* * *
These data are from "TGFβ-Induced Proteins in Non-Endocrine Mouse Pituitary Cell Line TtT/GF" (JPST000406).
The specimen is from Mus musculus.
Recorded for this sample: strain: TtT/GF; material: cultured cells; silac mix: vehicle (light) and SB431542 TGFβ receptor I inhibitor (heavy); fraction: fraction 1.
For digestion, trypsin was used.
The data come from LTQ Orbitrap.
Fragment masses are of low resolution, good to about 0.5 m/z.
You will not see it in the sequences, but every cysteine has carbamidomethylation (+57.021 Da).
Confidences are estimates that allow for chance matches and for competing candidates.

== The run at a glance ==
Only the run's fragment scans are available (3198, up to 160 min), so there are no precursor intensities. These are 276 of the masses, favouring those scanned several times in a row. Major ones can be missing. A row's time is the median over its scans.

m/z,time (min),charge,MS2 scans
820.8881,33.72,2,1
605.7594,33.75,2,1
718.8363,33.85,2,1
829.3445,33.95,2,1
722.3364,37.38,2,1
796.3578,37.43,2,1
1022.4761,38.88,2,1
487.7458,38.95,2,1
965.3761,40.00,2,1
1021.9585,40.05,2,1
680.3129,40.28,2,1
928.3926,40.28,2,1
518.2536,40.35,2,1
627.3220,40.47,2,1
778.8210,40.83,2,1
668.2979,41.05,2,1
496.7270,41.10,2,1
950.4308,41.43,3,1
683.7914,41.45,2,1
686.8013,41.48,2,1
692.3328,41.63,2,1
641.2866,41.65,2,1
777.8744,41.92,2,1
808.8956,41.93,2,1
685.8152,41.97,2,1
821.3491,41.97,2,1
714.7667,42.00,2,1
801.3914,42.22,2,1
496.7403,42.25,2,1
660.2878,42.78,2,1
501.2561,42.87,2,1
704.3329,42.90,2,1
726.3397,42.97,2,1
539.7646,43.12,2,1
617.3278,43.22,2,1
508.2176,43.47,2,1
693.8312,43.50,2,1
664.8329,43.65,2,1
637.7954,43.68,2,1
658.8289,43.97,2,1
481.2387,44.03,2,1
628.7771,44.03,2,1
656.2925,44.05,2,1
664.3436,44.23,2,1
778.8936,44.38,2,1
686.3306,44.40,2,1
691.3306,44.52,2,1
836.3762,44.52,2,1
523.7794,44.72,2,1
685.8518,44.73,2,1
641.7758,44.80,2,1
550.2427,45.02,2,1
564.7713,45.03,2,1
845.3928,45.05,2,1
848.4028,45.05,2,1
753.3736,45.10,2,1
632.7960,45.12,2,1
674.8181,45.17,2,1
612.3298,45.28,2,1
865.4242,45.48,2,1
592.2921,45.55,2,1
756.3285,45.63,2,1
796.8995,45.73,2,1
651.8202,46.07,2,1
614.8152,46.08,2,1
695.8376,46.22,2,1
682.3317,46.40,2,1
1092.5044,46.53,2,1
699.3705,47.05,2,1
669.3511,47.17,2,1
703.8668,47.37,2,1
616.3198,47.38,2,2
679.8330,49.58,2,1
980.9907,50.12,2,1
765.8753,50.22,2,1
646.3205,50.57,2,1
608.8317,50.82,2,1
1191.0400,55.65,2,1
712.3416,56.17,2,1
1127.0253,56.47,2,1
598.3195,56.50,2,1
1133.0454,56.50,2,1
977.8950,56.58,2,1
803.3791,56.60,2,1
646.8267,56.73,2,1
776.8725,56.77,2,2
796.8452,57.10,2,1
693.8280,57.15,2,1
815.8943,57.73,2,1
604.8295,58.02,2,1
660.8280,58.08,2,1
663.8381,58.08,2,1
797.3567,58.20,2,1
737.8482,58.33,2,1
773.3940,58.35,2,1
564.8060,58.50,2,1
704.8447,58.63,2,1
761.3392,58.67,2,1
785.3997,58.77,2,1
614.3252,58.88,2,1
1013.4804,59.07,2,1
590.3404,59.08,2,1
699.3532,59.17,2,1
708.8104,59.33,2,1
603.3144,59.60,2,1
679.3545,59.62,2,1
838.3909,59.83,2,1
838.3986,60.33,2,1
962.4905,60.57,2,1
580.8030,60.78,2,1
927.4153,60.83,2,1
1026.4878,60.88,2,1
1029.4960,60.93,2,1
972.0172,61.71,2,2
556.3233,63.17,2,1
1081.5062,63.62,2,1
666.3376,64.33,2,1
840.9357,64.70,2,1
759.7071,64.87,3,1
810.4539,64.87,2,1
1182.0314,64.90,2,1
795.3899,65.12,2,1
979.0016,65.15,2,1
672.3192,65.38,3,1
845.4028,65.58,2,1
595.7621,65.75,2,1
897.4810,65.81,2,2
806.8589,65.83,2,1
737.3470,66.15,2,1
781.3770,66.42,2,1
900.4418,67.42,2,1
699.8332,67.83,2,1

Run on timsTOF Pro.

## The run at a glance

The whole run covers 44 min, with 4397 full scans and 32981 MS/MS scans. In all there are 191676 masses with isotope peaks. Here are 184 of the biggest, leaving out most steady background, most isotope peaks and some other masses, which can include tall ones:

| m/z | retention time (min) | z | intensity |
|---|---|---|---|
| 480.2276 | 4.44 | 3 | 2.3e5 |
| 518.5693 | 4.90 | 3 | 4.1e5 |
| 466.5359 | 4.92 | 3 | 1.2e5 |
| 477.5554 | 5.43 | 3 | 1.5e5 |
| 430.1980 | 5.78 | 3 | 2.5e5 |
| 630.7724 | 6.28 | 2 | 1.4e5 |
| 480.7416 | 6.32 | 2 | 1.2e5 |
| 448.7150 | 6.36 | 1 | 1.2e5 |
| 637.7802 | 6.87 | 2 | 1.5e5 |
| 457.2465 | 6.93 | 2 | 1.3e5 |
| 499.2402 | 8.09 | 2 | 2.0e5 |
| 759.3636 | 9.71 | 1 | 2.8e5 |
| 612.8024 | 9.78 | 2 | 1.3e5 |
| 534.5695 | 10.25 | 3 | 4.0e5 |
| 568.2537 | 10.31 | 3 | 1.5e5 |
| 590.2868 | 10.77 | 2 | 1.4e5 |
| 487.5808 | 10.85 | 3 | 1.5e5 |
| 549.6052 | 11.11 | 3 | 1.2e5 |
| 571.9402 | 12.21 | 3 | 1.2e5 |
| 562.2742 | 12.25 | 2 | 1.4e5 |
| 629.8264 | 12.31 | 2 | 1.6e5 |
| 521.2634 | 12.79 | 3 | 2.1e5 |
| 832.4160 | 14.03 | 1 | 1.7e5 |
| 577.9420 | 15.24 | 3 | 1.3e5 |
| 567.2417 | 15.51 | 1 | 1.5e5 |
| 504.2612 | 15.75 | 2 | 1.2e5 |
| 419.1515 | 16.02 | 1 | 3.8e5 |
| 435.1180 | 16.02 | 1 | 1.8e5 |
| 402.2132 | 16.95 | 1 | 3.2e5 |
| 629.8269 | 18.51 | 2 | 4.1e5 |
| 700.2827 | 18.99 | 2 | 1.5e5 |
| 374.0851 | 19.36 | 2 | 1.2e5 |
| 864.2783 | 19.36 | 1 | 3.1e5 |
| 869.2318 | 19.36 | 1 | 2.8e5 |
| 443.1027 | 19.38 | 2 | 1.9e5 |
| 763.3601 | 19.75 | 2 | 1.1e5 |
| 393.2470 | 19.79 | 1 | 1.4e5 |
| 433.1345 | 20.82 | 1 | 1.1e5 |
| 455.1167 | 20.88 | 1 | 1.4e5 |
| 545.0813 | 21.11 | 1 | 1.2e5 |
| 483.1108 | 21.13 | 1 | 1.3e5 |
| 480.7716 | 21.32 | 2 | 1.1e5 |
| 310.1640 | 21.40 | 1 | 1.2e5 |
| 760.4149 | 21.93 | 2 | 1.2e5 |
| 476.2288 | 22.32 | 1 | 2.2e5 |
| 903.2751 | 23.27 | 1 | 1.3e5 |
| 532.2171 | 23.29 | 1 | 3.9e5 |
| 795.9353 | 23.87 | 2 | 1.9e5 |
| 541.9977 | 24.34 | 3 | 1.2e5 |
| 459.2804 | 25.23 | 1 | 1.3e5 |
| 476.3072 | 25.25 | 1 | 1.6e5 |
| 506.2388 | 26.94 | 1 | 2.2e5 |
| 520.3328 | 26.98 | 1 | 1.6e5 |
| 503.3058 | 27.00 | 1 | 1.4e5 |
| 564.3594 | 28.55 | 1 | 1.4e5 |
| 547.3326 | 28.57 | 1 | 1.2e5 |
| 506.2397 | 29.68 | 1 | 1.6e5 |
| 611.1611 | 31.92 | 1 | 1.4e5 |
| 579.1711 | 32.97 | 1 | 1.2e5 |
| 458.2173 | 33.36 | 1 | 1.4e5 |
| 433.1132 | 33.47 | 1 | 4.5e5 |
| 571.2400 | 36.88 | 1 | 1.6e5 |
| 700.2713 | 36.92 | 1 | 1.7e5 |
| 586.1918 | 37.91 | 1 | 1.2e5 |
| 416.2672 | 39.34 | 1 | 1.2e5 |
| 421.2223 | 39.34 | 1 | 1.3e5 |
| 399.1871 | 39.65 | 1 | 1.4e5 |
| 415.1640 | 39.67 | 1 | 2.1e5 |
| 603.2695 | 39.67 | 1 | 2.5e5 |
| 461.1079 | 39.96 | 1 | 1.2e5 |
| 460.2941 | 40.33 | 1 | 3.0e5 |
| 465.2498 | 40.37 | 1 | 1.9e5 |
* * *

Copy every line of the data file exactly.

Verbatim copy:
These data are from "TGFβ-Induced Proteins in Non-Endocrine Mouse Pituitary Cell Line TtT/GF" (JPST000406).
The specimen is from Mus musculus.
Recorded for this sample: strain: TtT/GF; material: cultured cells; silac mix: vehicle (light) and SB431542 TGFβ receptor I inhibitor (heavy); fraction: fraction 1.
For digestion, trypsin was used.
The data come from LTQ Orbitrap.
Fragment masses are of low resolution, good to about 0.5 m/z.
You will not see it in the sequences, but every cysteine has carbamidomethylation (+57.021 Da).
Confidences are estimates that allow for chance matches and for competing candidates.

== The run at a glance ==
Only the run's fragment scans are available (3198, up to 160 min), so there are no precursor intensities. These are 276 of the masses, favouring those scanned several times in a row. Major ones can be missing. A row's time is the median over its scans.

m/z,time (min),charge,MS2 scans
820.8881,33.72,2,1
605.7594,33.75,2,1
718.8363,33.85,2,1
829.3445,33.95,2,1
722.3364,37.38,2,1
796.3578,37.43,2,1
1022.4761,38.88,2,1
487.7458,38.95,2,1
965.3761,40.00,2,1
1021.9585,40.05,2,1
680.3129,40.28,2,1
928.3926,40.28,2,1
518.2536,40.35,2,1
627.3220,40.47,2,1
778.8210,40.83,2,1
668.2979,41.05,2,1
496.7270,41.10,2,1
950.4308,41.43,3,1
683.7914,41.45,2,1
686.8013,41.48,2,1
692.3328,41.63,2,1
641.2866,41.65,2,1
777.8744,41.92,2,1
808.8956,41.93,2,1
685.8152,41.97,2,1
821.3491,41.97,2,1
714.7667,42.00,2,1
801.3914,42.22,2,1
496.7403,42.25,2,1
660.2878,42.78,2,1
501.2561,42.87,2,1
704.3329,42.90,2,1
726.3397,42.97,2,1
539.7646,43.12,2,1
617.3278,43.22,2,1
508.2176,43.47,2,1
693.8312,43.50,2,1
664.8329,43.65,2,1
637.7954,43.68,2,1
658.8289,43.97,2,1
481.2387,44.03,2,1
628.7771,44.03,2,1
656.2925,44.05,2,1
664.3436,44.23,2,1
778.8936,44.38,2,1
686.3306,44.40,2,1
691.3306,44.52,2,1
836.3762,44.52,2,1
523.7794,44.72,2,1
685.8518,44.73,2,1
641.7758,44.80,2,1
550.2427,45.02,2,1
564.7713,45.03,2,1
845.3928,45.05,2,1
848.4028,45.05,2,1
753.3736,45.10,2,1
632.7960,45.12,2,1
674.8181,45.17,2,1
612.3298,45.28,2,1
865.4242,45.48,2,1
592.2921,45.55,2,1
756.3285,45.63,2,1
796.8995,45.73,2,1
651.8202,46.07,2,1
614.8152,46.08,2,1
695.8376,46.22,2,1
682.3317,46.40,2,1
1092.5044,46.53,2,1
699.3705,47.05,2,1
669.3511,47.17,2,1
703.8668,47.37,2,1
616.3198,47.38,2,2
679.8330,49.58,2,1
980.9907,50.12,2,1
765.8753,50.22,2,1
646.3205,50.57,2,1
608.8317,50.82,2,1
1191.0400,55.65,2,1
712.3416,56.17,2,1
1127.0253,56.47,2,1
598.3195,56.50,2,1
1133.0454,56.50,2,1
977.8950,56.58,2,1
803.3791,56.60,2,1
646.8267,56.73,2,1
776.8725,56.77,2,2
796.8452,57.10,2,1
693.8280,57.15,2,1
815.8943,57.73,2,1
604.8295,58.02,2,1
660.8280,58.08,2,1
663.8381,58.08,2,1
797.3567,58.20,2,1
737.8482,58.33,2,1
773.3940,58.35,2,1
564.8060,58.50,2,1
704.8447,58.63,2,1
761.3392,58.67,2,1
785.3997,58.77,2,1
614.3252,58.88,2,1
1013.4804,59.07,2,1
590.3404,59.08,2,1
699.3532,59.17,2,1
708.8104,59.33,2,1
603.3144,59.60,2,1
679.3545,59.62,2,1
838.3909,59.83,2,1
838.3986,60.33,2,1
962.4905,60.57,2,1
580.8030,60.78,2,1
927.4153,60.83,2,1
1026.4878,60.88,2,1
1029.4960,60.93,2,1
972.0172,61.71,2,2
556.3233,63.17,2,1
1081.5062,63.62,2,1
666.3376,64.33,2,1
840.9357,64.70,2,1
759.7071,64.87,3,1
810.4539,64.87,2,1
1182.0314,64.90,2,1
795.3899,65.12,2,1
979.0016,65.15,2,1
672.3192,65.38,3,1
845.4028,65.58,2,1
595.7621,65.75,2,1
897.4810,65.81,2,2
806.8589,65.83,2,1
737.3470,66.15,2,1
781.3770,66.42,2,1
900.4418,67.42,2,1
699.8332,67.83,2,1

Run on timsTOF Pro.

## The run at a glance

The whole run covers 44 min, with 4397 full scans and 32981 MS/MS scans. In all there are 191676 masses with isotope peaks. Here are 184 of the biggest, leaving out most steady background, most isotope peaks and some other masses, which can include tall ones:

| m/z | retention time (min) | z | intensity |
|---|---|---|---|
| 480.2276 | 4.44 | 3 | 2.3e5 |
| 518.5693 | 4.90 | 3 | 4.1e5 |
| 466.5359 | 4.92 | 3 | 1.2e5 |
| 477.5554 | 5.43 | 3 | 1.5e5 |
| 430.1980 | 5.78 | 3 | 2.5e5 |
| 630.7724 | 6.28 | 2 | 1.4e5 |
| 480.7416 | 6.32 | 2 | 1.2e5 |
| 448.7150 | 6.36 | 1 | 1.2e5 |
| 637.7802 | 6.87 | 2 | 1.5e5 |
| 457.2465 | 6.93 | 2 | 1.3e5 |
| 499.2402 | 8.09 | 2 | 2.0e5 |
| 759.3636 | 9.71 | 1 | 2.8e5 |
| 612.8024 | 9.78 | 2 | 1.3e5 |
| 534.5695 | 10.25 | 3 | 4.0e5 |
| 568.2537 | 10.31 | 3 | 1.5e5 |
| 590.2868 | 10.77 | 2 | 1.4e5 |
| 487.5808 | 10.85 | 3 | 1.5e5 |
| 549.6052 | 11.11 | 3 | 1.2e5 |
| 571.9402 | 12.21 | 3 | 1.2e5 |
| 562.2742 | 12.25 | 2 | 1.4e5 |
| 629.8264 | 12.31 | 2 | 1.6e5 |
| 521.2634 | 12.79 | 3 | 2.1e5 |
| 832.4160 | 14.03 | 1 | 1.7e5 |
| 577.9420 | 15.24 | 3 | 1.3e5 |
| 567.2417 | 15.51 | 1 | 1.5e5 |
| 504.2612 | 15.75 | 2 | 1.2e5 |
| 419.1515 | 16.02 | 1 | 3.8e5 |
| 435.1180 | 16.02 | 1 | 1.8e5 |
| 402.2132 | 16.95 | 1 | 3.2e5 |
| 629.8269 | 18.51 | 2 | 4.1e5 |
| 700.2827 | 18.99 | 2 | 1.5e5 |
| 374.0851 | 19.36 | 2 | 1.2e5 |
| 864.2783 | 19.36 | 1 | 3.1e5 |
| 869.2318 | 19.36 | 1 | 2.8e5 |
| 443.1027 | 19.38 | 2 | 1.9e5 |
| 763.3601 | 19.75 | 2 | 1.1e5 |
| 393.2470 | 19.79 | 1 | 1.4e5 |
| 433.1345 | 20.82 | 1 | 1.1e5 |
| 455.1167 | 20.88 | 1 | 1.4e5 |
| 545.0813 | 21.11 | 1 | 1.2e5 |
| 483.1108 | 21.13 | 1 | 1.3e5 |
| 480.7716 | 21.32 | 2 | 1.1e5 |
| 310.1640 | 21.40 | 1 | 1.2e5 |
| 760.4149 | 21.93 | 2 | 1.2e5 |
| 476.2288 | 22.32 | 1 | 2.2e5 |
| 903.2751 | 23.27 | 1 | 1.3e5 |
| 532.2171 | 23.29 | 1 | 3.9e5 |
| 795.9353 | 23.87 | 2 | 1.9e5 |
| 541.9977 | 24.34 | 3 | 1.2e5 |
| 459.2804 | 25.23 | 1 | 1.3e5 |
| 476.3072 | 25.25 | 1 | 1.6e5 |
| 506.2388 | 26.94 | 1 | 2.2e5 |
| 520.3328 | 26.98 | 1 | 1.6e5 |
| 503.3058 | 27.00 | 1 | 1.4e5 |
| 564.3594 | 28.55 | 1 | 1.4e5 |
| 547.3326 | 28.57 | 1 | 1.2e5 |
| 506.2397 | 29.68 | 1 | 1.6e5 |
| 611.1611 | 31.92 | 1 | 1.4e5 |
| 579.1711 | 32.97 | 1 | 1.2e5 |
| 458.2173 | 33.36 | 1 | 1.4e5 |
| 433.1132 | 33.47 | 1 | 4.5e5 |
| 571.2400 | 36.88 | 1 | 1.6e5 |
| 700.2713 | 36.92 | 1 | 1.7e5 |
| 586.1918 | 37.91 | 1 | 1.2e5 |
| 416.2672 | 39.34 | 1 | 1.2e5 |
| 421.2223 | 39.34 | 1 | 1.3e5 |
| 399.1871 | 39.65 | 1 | 1.4e5 |
| 415.1640 | 39.67 | 1 | 2.1e5 |
| 603.2695 | 39.67 | 1 | 2.5e5 |
| 461.1079 | 39.96 | 1 | 1.2e5 |
| 460.2941 | 40.33 | 1 | 3.0e5 |
| 465.2498 | 40.37 | 1 | 1.9e5 |